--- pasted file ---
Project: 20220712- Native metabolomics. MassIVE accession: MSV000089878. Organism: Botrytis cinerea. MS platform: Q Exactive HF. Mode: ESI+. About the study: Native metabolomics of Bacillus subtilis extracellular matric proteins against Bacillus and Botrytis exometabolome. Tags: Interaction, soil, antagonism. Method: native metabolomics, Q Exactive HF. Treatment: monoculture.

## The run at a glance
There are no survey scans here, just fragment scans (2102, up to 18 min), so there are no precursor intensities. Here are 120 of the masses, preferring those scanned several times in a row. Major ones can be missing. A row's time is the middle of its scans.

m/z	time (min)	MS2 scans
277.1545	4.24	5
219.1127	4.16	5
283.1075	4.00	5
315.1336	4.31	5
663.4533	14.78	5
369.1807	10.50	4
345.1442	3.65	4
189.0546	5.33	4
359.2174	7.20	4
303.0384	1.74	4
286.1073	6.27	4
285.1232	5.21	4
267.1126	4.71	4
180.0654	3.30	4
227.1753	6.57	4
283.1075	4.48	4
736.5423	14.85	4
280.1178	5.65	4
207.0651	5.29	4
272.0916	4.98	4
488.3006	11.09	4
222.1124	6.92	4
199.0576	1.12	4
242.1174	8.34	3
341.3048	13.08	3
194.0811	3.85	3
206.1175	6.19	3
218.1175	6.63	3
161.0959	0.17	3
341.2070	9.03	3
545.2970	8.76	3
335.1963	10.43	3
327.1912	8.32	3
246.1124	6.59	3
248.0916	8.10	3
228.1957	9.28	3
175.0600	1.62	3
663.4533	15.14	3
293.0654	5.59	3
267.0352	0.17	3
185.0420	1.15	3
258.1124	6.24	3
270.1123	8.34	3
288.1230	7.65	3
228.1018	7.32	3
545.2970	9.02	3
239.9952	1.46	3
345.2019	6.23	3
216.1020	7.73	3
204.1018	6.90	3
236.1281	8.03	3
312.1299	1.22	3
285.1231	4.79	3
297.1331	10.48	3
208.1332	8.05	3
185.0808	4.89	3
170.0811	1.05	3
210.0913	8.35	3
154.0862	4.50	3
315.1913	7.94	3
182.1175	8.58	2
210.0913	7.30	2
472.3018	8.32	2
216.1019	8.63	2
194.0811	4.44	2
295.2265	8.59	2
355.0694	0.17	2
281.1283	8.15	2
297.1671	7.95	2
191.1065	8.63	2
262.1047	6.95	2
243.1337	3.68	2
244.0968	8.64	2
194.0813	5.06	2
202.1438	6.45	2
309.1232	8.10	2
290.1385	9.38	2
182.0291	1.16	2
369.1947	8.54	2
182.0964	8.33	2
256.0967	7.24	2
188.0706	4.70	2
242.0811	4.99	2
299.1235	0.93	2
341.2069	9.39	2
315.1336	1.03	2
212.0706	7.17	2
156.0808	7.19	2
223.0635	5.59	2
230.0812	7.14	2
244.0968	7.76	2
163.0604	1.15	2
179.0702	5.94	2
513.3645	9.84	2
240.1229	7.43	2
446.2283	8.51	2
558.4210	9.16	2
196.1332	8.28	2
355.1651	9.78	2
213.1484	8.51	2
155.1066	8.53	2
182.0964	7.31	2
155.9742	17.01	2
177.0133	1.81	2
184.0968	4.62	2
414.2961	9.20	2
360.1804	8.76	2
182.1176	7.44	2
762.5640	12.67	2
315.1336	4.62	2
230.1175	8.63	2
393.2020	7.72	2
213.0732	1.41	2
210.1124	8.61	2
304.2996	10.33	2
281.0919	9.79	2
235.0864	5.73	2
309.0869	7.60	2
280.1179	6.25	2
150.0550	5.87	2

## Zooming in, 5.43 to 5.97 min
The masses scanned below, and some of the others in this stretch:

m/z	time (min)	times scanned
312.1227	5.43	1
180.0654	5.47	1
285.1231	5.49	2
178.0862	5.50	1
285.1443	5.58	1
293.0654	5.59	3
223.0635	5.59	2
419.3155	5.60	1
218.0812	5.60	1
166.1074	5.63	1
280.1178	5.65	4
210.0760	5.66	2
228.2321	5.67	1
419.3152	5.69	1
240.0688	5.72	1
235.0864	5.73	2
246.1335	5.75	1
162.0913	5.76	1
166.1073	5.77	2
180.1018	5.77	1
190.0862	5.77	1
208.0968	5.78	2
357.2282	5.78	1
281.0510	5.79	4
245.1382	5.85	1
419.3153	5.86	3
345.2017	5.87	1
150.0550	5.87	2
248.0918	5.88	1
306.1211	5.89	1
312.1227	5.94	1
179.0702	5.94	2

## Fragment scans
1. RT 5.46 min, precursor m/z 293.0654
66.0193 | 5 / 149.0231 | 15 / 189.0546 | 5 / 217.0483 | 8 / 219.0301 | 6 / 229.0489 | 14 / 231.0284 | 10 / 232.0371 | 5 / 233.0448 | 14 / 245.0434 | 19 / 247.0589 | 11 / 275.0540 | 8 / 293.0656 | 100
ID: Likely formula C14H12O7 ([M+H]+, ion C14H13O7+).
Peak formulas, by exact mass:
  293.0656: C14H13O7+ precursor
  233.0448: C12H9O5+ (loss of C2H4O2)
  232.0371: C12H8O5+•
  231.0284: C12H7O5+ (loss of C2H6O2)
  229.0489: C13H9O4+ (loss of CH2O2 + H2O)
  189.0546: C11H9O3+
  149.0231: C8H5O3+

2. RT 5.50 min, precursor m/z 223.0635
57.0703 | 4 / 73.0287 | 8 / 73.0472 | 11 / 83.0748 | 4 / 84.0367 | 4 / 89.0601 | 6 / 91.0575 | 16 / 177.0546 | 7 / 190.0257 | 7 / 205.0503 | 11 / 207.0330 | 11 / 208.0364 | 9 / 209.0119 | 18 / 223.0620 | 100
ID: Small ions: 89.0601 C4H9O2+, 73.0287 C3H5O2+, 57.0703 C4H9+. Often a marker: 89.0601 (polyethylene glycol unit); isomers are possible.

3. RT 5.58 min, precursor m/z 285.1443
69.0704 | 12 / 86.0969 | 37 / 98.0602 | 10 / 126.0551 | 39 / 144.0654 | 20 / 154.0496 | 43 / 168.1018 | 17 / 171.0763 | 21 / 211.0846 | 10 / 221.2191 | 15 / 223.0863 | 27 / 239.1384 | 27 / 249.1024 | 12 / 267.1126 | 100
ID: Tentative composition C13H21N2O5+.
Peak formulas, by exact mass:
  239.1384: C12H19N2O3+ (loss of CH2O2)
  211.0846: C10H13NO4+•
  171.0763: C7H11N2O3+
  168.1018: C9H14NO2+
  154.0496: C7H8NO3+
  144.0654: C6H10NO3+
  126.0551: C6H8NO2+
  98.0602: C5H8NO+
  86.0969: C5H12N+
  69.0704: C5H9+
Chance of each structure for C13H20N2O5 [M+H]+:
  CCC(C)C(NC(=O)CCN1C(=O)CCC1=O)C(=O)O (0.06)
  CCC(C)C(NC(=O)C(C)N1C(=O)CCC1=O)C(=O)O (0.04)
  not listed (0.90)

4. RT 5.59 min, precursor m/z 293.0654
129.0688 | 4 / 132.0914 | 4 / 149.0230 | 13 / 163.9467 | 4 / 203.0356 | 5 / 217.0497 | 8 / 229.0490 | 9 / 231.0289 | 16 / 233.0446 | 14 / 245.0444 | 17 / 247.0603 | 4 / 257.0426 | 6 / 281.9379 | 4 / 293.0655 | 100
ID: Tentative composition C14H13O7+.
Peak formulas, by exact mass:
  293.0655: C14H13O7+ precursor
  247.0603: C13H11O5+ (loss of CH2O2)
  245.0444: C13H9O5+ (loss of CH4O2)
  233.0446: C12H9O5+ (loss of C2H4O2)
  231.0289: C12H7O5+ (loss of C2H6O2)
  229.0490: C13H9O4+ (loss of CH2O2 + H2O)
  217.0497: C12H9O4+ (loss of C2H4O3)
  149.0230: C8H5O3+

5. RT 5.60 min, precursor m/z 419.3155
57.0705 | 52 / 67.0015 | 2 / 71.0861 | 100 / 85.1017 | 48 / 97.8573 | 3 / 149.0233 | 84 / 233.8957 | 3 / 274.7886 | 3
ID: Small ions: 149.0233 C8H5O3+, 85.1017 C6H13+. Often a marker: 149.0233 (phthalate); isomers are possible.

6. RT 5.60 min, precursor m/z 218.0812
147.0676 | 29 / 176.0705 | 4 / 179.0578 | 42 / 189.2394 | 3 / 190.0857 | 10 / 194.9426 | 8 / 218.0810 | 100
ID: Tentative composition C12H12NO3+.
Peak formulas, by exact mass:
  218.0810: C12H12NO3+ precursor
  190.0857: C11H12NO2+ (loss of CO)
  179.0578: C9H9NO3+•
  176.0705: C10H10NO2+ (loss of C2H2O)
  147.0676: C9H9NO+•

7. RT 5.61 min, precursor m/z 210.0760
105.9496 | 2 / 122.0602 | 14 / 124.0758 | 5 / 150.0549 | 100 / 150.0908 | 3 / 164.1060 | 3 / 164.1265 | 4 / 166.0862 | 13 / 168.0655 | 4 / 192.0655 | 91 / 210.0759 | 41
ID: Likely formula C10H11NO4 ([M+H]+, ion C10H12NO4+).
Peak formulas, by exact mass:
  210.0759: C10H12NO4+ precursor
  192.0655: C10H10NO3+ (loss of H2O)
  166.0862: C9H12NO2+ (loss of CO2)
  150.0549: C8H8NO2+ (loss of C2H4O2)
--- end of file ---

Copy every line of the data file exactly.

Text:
Project: 20220712- Native metabolomics. MassIVE accession: MSV000089878. Organism: Botrytis cinerea. MS platform: Q Exactive HF. Mode: ESI+. About the study: Native metabolomics of Bacillus subtilis extracellular matric proteins against Bacillus and Botrytis exometabolome. Tags: Interaction, soil, antagonism. Method: native metabolomics, Q Exactive HF. Treatment: monoculture.

## The run at a glance
There are no survey scans here, just fragment scans (2102, up to 18 min), so there are no precursor intensities. Here are 120 of the masses, preferring those scanned several times in a row. Major ones can be missing. A row's time is the middle of its scans.

m/z	time (min)	MS2 scans
277.1545	4.24	5
219.1127	4.16	5
283.1075	4.00	5
315.1336	4.31	5
663.4533	14.78	5
369.1807	10.50	4
345.1442	3.65	4
189.0546	5.33	4
359.2174	7.20	4
303.0384	1.74	4
286.1073	6.27	4
285.1232	5.21	4
267.1126	4.71	4
180.0654	3.30	4
227.1753	6.57	4
283.1075	4.48	4
736.5423	14.85	4
280.1178	5.65	4
207.0651	5.29	4
272.0916	4.98	4
488.3006	11.09	4
222.1124	6.92	4
199.0576	1.12	4
242.1174	8.34	3
341.3048	13.08	3
194.0811	3.85	3
206.1175	6.19	3
218.1175	6.63	3
161.0959	0.17	3
341.2070	9.03	3
545.2970	8.76	3
335.1963	10.43	3
327.1912	8.32	3
246.1124	6.59	3
248.0916	8.10	3
228.1957	9.28	3
175.0600	1.62	3
663.4533	15.14	3
293.0654	5.59	3
267.0352	0.17	3
185.0420	1.15	3
258.1124	6.24	3
270.1123	8.34	3
288.1230	7.65	3
228.1018	7.32	3
545.2970	9.02	3
239.9952	1.46	3
345.2019	6.23	3
216.1020	7.73	3
204.1018	6.90	3
236.1281	8.03	3
312.1299	1.22	3
285.1231	4.79	3
297.1331	10.48	3
208.1332	8.05	3
185.0808	4.89	3
170.0811	1.05	3
210.0913	8.35	3
154.0862	4.50	3
315.1913	7.94	3
182.1175	8.58	2
210.0913	7.30	2
472.3018	8.32	2
216.1019	8.63	2
194.0811	4.44	2
295.2265	8.59	2
355.0694	0.17	2
281.1283	8.15	2
297.1671	7.95	2
191.1065	8.63	2
262.1047	6.95	2
243.1337	3.68	2
244.0968	8.64	2
194.0813	5.06	2
202.1438	6.45	2
309.1232	8.10	2
290.1385	9.38	2
182.0291	1.16	2
369.1947	8.54	2
182.0964	8.33	2
256.0967	7.24	2
188.0706	4.70	2
242.0811	4.99	2
299.1235	0.93	2
341.2069	9.39	2
315.1336	1.03	2
212.0706	7.17	2
156.0808	7.19	2
223.0635	5.59	2
230.0812	7.14	2
244.0968	7.76	2
163.0604	1.15	2
179.0702	5.94	2
513.3645	9.84	2
240.1229	7.43	2
446.2283	8.51	2
558.4210	9.16	2
196.1332	8.28	2
355.1651	9.78	2
213.1484	8.51	2
155.1066	8.53	2
182.0964	7.31	2
155.9742	17.01	2
177.0133	1.81	2
184.0968	4.62	2
414.2961	9.20	2
360.1804	8.76	2
182.1176	7.44	2
762.5640	12.67	2
315.1336	4.62	2
230.1175	8.63	2
393.2020	7.72	2
213.0732	1.41	2
210.1124	8.61	2
304.2996	10.33	2
281.0919	9.79	2
235.0864	5.73	2
309.0869	7.60	2
280.1179	6.25	2
150.0550	5.87	2

## Zooming in, 5.43 to 5.97 min
The masses scanned below, and some of the others in this stretch:

m/z	time (min)	times scanned
312.1227	5.43	1
180.0654	5.47	1
285.1231	5.49	2
178.0862	5.50	1
285.1443	5.58	1
293.0654	5.59	3
223.0635	5.59	2
419.3155	5.60	1
218.0812	5.60	1
166.1074	5.63	1
280.1178	5.65	4
210.0760	5.66	2
228.2321	5.67	1
419.3152	5.69	1
240.0688	5.72	1
235.0864	5.73	2
246.1335	5.75	1
162.0913	5.76	1
166.1073	5.77	2
180.1018	5.77	1
190.0862	5.77	1
208.0968	5.78	2
357.2282	5.78	1
281.0510	5.79	4
245.1382	5.85	1
419.3153	5.86	3
345.2017	5.87	1
150.0550	5.87	2
248.0918	5.88	1
306.1211	5.89	1
312.1227	5.94	1
179.0702	5.94	2

## Fragment scans
1. RT 5.46 min, precursor m/z 293.0654
66.0193 | 5 / 149.0231 | 15 / 189.0546 | 5 / 217.0483 | 8 / 219.0301 | 6 / 229.0489 | 14 / 231.0284 | 10 / 232.0371 | 5 / 233.0448 | 14 / 245.0434 | 19 / 247.0589 | 11 / 275.0540 | 8 / 293.0656 | 100
ID: Likely formula C14H12O7 ([M+H]+, ion C14H13O7+).
Peak formulas, by exact mass:
  293.0656: C14H13O7+ precursor
  233.0448: C12H9O5+ (loss of C2H4O2)
  232.0371: C12H8O5+•
  231.0284: C12H7O5+ (loss of C2H6O2)
  229.0489: C13H9O4+ (loss of CH2O2 + H2O)
  189.0546: C11H9O3+
  149.0231: C8H5O3+

2. RT 5.50 min, precursor m/z 223.0635
57.0703 | 4 / 73.0287 | 8 / 73.0472 | 11 / 83.0748 | 4 / 84.0367 | 4 / 89.0601 | 6 / 91.0575 | 16 / 177.0546 | 7 / 190.0257 | 7 / 205.0503 | 11 / 207.0330 | 11 / 208.0364 | 9 / 209.0119 | 18 / 223.0620 | 100
ID: Small ions: 89.0601 C4H9O2+, 73.0287 C3H5O2+, 57.0703 C4H9+. Often a marker: 89.0601 (polyethylene glycol unit); isomers are possible.

3. RT 5.58 min, precursor m/z 285.1443
69.0704 | 12 / 86.0969 | 37 / 98.0602 | 10 / 126.0551 | 39 / 144.0654 | 20 / 154.0496 | 43 / 168.1018 | 17 / 171.0763 | 21 / 211.0846 | 10 / 221.2191 | 15 / 223.0863 | 27 / 239.1384 | 27 / 249.1024 | 12 / 267.1126 | 100
ID: Tentative composition C13H21N2O5+.
Peak formulas, by exact mass:
  239.1384: C12H19N2O3+ (loss of CH2O2)
  211.0846: C10H13NO4+•
  171.0763: C7H11N2O3+
  168.1018: C9H14NO2+
  154.0496: C7H8NO3+
  144.0654: C6H10NO3+
  126.0551: C6H8NO2+
  98.0602: C5H8NO+
  86.0969: C5H12N+
  69.0704: C5H9+
Chance of each structure for C13H20N2O5 [M+H]+:
  CCC(C)C(NC(=O)CCN1C(=O)CCC1=O)C(=O)O (0.06)
  CCC(C)C(NC(=O)C(C)N1C(=O)CCC1=O)C(=O)O (0.04)
  not listed (0.90)

4. RT 5.59 min, precursor m/z 293.0654
129.0688 | 4 / 132.0914 | 4 / 149.0230 | 13 / 163.9467 | 4 / 203.0356 | 5 / 217.0497 | 8 / 229.0490 | 9 / 231.0289 | 16 / 233.0446 | 14 / 245.0444 | 17 / 247.0603 | 4 / 257.0426 | 6 / 281.9379 | 4 / 293.0655 | 100
ID: Tentative composition C14H13O7+.
Peak formulas, by exact mass:
  293.0655: C14H13O7+ precursor
  247.0603: C13H11O5+ (loss of CH2O2)
  245.0444: C13H9O5+ (loss of CH4O2)
  233.0446: C12H9O5+ (loss of C2H4O2)
  231.0289: C12H7O5+ (loss of C2H6O2)
  229.0490: C13H9O4+ (loss of CH2O2 + H2O)
  217.0497: C12H9O4+ (loss of C2H4O3)
  149.0230: C8H5O3+

5. RT 5.60 min, precursor m/z 419.3155
57.0705 | 52 / 67.0015 | 2 / 71.0861 | 100 / 85.1017 | 48 / 97.8573 | 3 / 149.0233 | 84 / 233.8957 | 3 / 274.7886 | 3
ID: Small ions: 149.0233 C8H5O3+, 85.1017 C6H13+. Often a marker: 149.0233 (phthalate); isomers are possible.

6. RT 5.60 min, precursor m/z 218.0812
147.0676 | 29 / 176.0705 | 4 / 179.0578 | 42 / 189.2394 | 3 / 190.0857 | 10 / 194.9426 | 8 / 218.0810 | 100
ID: Tentative composition C12H12NO3+.
Peak formulas, by exact mass:
  218.0810: C12H12NO3+ precursor
  190.0857: C11H12NO2+ (loss of CO)
  179.0578: C9H9NO3+•
  176.0705: C10H10NO2+ (loss of C2H2O)
  147.0676: C9H9NO+•

7. RT 5.61 min, precursor m/z 210.0760
105.9496 | 2 / 122.0602 | 14 / 124.0758 | 5 / 150.0549 | 100 / 150.0908 | 3 / 164.1060 | 3 / 164.1265 | 4 / 166.0862 | 13 / 168.0655 | 4 / 192.0655 | 91 / 210.0759 | 41
ID: Likely formula C10H11NO4 ([M+H]+, ion C10H12NO4+).
Peak formulas, by exact mass:
  210.0759: C10H12NO4+ precursor
  192.0655: C10H10NO3+ (loss of H2O)
  166.0862: C9H12NO2+ (loss of CO2)
  150.0549: C8H8NO2+ (loss of C2H4O2)